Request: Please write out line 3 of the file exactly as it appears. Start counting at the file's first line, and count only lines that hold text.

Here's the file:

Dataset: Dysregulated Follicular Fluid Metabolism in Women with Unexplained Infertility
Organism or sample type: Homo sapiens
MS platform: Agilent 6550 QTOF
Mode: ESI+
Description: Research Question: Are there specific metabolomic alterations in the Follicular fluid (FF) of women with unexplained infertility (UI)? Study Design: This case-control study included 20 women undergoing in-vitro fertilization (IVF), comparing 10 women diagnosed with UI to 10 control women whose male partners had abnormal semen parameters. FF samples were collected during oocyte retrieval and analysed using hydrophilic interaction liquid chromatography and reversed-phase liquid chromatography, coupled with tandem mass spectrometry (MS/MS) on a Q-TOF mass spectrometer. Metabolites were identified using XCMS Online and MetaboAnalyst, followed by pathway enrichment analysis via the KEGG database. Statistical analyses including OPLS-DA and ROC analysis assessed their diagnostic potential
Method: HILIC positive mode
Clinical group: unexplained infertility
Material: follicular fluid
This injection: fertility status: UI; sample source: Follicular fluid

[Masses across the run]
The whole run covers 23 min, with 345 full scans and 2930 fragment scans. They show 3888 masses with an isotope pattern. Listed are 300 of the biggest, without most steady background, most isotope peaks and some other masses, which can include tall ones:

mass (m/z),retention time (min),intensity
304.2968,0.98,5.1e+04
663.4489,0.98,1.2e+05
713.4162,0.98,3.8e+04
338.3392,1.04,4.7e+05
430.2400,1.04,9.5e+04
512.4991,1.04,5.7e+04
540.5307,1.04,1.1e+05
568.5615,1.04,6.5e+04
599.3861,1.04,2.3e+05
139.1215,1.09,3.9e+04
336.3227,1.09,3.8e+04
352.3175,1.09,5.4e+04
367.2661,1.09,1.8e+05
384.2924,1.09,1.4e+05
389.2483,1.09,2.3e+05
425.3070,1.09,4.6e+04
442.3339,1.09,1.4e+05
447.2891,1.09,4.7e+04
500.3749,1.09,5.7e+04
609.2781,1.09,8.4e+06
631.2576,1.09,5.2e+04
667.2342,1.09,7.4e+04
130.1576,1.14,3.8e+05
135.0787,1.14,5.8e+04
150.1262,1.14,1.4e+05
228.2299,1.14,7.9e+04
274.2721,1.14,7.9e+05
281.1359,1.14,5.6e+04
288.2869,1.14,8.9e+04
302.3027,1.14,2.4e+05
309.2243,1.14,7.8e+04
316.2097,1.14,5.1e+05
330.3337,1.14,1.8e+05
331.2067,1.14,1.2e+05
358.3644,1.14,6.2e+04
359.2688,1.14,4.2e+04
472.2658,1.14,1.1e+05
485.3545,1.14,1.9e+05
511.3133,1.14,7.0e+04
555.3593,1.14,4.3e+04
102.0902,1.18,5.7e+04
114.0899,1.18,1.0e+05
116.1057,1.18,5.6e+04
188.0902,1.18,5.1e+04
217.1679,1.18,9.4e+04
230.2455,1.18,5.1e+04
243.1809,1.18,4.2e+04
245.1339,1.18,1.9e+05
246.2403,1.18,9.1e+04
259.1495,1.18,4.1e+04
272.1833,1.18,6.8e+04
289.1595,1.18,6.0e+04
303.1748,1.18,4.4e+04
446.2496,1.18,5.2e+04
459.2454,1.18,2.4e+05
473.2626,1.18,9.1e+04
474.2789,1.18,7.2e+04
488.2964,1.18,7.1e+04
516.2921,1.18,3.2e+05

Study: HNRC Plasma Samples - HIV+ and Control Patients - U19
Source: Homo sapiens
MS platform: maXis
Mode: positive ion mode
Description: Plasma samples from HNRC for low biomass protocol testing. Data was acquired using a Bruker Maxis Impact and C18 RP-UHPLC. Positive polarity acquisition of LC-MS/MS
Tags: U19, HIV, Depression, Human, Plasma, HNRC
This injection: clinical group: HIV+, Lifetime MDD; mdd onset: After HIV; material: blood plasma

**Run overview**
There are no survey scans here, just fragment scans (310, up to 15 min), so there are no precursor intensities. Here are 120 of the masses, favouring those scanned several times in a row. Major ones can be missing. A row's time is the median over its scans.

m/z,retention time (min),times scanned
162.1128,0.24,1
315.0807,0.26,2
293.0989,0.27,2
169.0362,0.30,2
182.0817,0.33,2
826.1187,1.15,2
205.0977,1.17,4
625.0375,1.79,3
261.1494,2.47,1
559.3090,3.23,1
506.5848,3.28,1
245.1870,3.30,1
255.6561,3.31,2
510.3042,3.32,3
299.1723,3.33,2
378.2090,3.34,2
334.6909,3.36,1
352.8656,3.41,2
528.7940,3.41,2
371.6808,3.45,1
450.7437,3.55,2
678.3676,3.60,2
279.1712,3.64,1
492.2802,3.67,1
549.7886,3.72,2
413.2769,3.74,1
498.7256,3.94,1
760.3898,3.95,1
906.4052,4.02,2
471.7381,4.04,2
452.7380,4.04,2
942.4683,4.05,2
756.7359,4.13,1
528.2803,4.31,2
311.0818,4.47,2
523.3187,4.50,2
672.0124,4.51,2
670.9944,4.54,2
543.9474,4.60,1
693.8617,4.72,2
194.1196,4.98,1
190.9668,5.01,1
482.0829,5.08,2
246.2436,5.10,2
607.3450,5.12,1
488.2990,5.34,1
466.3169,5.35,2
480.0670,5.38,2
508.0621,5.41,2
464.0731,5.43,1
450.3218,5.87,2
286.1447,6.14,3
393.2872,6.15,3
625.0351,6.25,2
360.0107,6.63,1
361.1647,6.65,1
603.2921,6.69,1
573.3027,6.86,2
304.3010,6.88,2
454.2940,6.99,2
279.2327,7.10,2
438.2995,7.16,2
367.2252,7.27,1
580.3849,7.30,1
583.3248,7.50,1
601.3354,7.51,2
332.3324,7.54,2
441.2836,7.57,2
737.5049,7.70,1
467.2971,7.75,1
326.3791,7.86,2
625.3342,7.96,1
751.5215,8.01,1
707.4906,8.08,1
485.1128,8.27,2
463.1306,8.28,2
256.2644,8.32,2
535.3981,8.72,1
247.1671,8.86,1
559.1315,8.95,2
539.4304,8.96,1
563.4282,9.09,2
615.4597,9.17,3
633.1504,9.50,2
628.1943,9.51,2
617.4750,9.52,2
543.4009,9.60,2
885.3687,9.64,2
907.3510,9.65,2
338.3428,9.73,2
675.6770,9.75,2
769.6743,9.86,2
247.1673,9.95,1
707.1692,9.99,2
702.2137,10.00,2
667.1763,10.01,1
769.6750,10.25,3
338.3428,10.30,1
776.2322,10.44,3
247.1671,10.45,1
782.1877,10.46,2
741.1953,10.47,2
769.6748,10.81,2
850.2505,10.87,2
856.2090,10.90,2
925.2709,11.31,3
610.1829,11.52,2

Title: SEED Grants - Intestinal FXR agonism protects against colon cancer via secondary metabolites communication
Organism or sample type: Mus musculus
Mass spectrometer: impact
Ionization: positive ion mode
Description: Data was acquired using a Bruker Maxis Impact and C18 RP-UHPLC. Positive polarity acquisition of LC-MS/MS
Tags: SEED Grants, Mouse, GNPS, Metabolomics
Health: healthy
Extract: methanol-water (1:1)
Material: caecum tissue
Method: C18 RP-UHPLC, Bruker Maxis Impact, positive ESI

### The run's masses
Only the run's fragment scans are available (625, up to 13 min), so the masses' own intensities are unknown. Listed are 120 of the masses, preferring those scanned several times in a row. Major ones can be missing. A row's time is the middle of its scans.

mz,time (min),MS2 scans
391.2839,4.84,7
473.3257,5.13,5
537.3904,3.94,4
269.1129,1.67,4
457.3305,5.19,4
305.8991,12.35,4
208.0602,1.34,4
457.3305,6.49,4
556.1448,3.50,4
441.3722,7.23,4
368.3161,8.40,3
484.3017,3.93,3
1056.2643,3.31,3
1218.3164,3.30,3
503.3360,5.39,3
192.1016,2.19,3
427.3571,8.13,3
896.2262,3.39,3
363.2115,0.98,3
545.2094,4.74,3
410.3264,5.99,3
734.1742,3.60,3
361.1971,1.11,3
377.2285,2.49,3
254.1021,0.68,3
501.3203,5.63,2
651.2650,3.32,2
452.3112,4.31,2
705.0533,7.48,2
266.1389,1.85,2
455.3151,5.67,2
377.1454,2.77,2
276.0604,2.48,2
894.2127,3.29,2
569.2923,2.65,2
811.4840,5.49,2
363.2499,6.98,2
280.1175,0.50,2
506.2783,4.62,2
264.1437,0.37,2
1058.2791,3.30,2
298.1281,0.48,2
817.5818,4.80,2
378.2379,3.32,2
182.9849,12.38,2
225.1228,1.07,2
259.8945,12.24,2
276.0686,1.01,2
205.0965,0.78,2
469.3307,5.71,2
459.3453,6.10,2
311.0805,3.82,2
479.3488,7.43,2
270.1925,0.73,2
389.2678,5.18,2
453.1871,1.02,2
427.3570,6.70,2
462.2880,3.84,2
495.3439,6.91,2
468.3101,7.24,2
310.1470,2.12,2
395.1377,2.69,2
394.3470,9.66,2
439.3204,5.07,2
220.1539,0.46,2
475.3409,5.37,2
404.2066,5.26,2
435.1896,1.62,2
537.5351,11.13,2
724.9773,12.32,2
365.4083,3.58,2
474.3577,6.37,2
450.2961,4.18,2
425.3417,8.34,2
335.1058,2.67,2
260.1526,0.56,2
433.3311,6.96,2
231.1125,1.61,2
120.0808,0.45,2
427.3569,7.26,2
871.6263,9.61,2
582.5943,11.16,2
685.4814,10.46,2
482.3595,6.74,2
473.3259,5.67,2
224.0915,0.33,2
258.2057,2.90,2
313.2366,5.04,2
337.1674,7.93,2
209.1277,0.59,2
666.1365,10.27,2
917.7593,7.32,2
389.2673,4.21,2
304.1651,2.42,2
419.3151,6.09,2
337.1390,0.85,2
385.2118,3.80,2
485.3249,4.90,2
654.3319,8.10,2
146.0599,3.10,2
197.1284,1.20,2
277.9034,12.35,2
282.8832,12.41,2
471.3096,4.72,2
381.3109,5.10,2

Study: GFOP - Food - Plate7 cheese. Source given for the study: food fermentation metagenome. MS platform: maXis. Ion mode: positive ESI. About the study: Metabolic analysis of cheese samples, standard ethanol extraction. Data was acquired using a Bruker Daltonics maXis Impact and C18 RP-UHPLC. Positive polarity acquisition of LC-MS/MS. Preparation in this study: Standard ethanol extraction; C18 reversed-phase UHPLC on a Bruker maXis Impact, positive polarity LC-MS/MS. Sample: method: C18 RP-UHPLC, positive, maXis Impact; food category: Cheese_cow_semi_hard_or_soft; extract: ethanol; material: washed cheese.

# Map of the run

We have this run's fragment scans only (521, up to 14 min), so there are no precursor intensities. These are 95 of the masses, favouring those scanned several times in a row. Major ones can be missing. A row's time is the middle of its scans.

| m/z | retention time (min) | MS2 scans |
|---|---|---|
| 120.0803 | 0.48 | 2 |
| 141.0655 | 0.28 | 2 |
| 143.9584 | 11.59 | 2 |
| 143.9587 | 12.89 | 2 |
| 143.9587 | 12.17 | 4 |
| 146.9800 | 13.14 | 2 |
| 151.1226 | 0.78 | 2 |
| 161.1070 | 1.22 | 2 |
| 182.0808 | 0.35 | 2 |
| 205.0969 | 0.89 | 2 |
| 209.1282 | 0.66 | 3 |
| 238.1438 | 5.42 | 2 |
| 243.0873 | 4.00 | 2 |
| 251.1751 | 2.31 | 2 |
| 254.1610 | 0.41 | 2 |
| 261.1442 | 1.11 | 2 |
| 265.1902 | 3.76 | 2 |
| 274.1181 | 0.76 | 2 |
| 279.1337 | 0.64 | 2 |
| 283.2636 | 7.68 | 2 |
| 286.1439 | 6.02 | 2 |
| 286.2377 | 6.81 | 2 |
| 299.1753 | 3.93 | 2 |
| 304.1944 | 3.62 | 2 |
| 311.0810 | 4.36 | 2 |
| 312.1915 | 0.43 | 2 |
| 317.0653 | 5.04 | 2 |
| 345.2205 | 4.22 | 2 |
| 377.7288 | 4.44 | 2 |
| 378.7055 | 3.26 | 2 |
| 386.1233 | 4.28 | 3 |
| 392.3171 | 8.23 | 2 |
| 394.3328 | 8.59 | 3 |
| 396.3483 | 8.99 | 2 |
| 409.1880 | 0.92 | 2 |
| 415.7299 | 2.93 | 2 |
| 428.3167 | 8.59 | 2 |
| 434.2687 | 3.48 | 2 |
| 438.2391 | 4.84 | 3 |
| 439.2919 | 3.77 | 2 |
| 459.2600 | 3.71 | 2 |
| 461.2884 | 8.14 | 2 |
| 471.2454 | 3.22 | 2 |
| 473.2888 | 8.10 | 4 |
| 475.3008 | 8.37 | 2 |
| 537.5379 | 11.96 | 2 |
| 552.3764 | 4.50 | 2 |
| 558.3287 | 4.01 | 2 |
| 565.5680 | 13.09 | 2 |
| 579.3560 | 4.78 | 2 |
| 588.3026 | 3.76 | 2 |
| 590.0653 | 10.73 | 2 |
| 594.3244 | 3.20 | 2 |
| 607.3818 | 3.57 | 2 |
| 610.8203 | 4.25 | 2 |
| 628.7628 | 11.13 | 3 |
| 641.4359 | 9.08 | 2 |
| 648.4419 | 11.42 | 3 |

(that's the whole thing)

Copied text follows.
MS platform: Agilent 6550 QTOF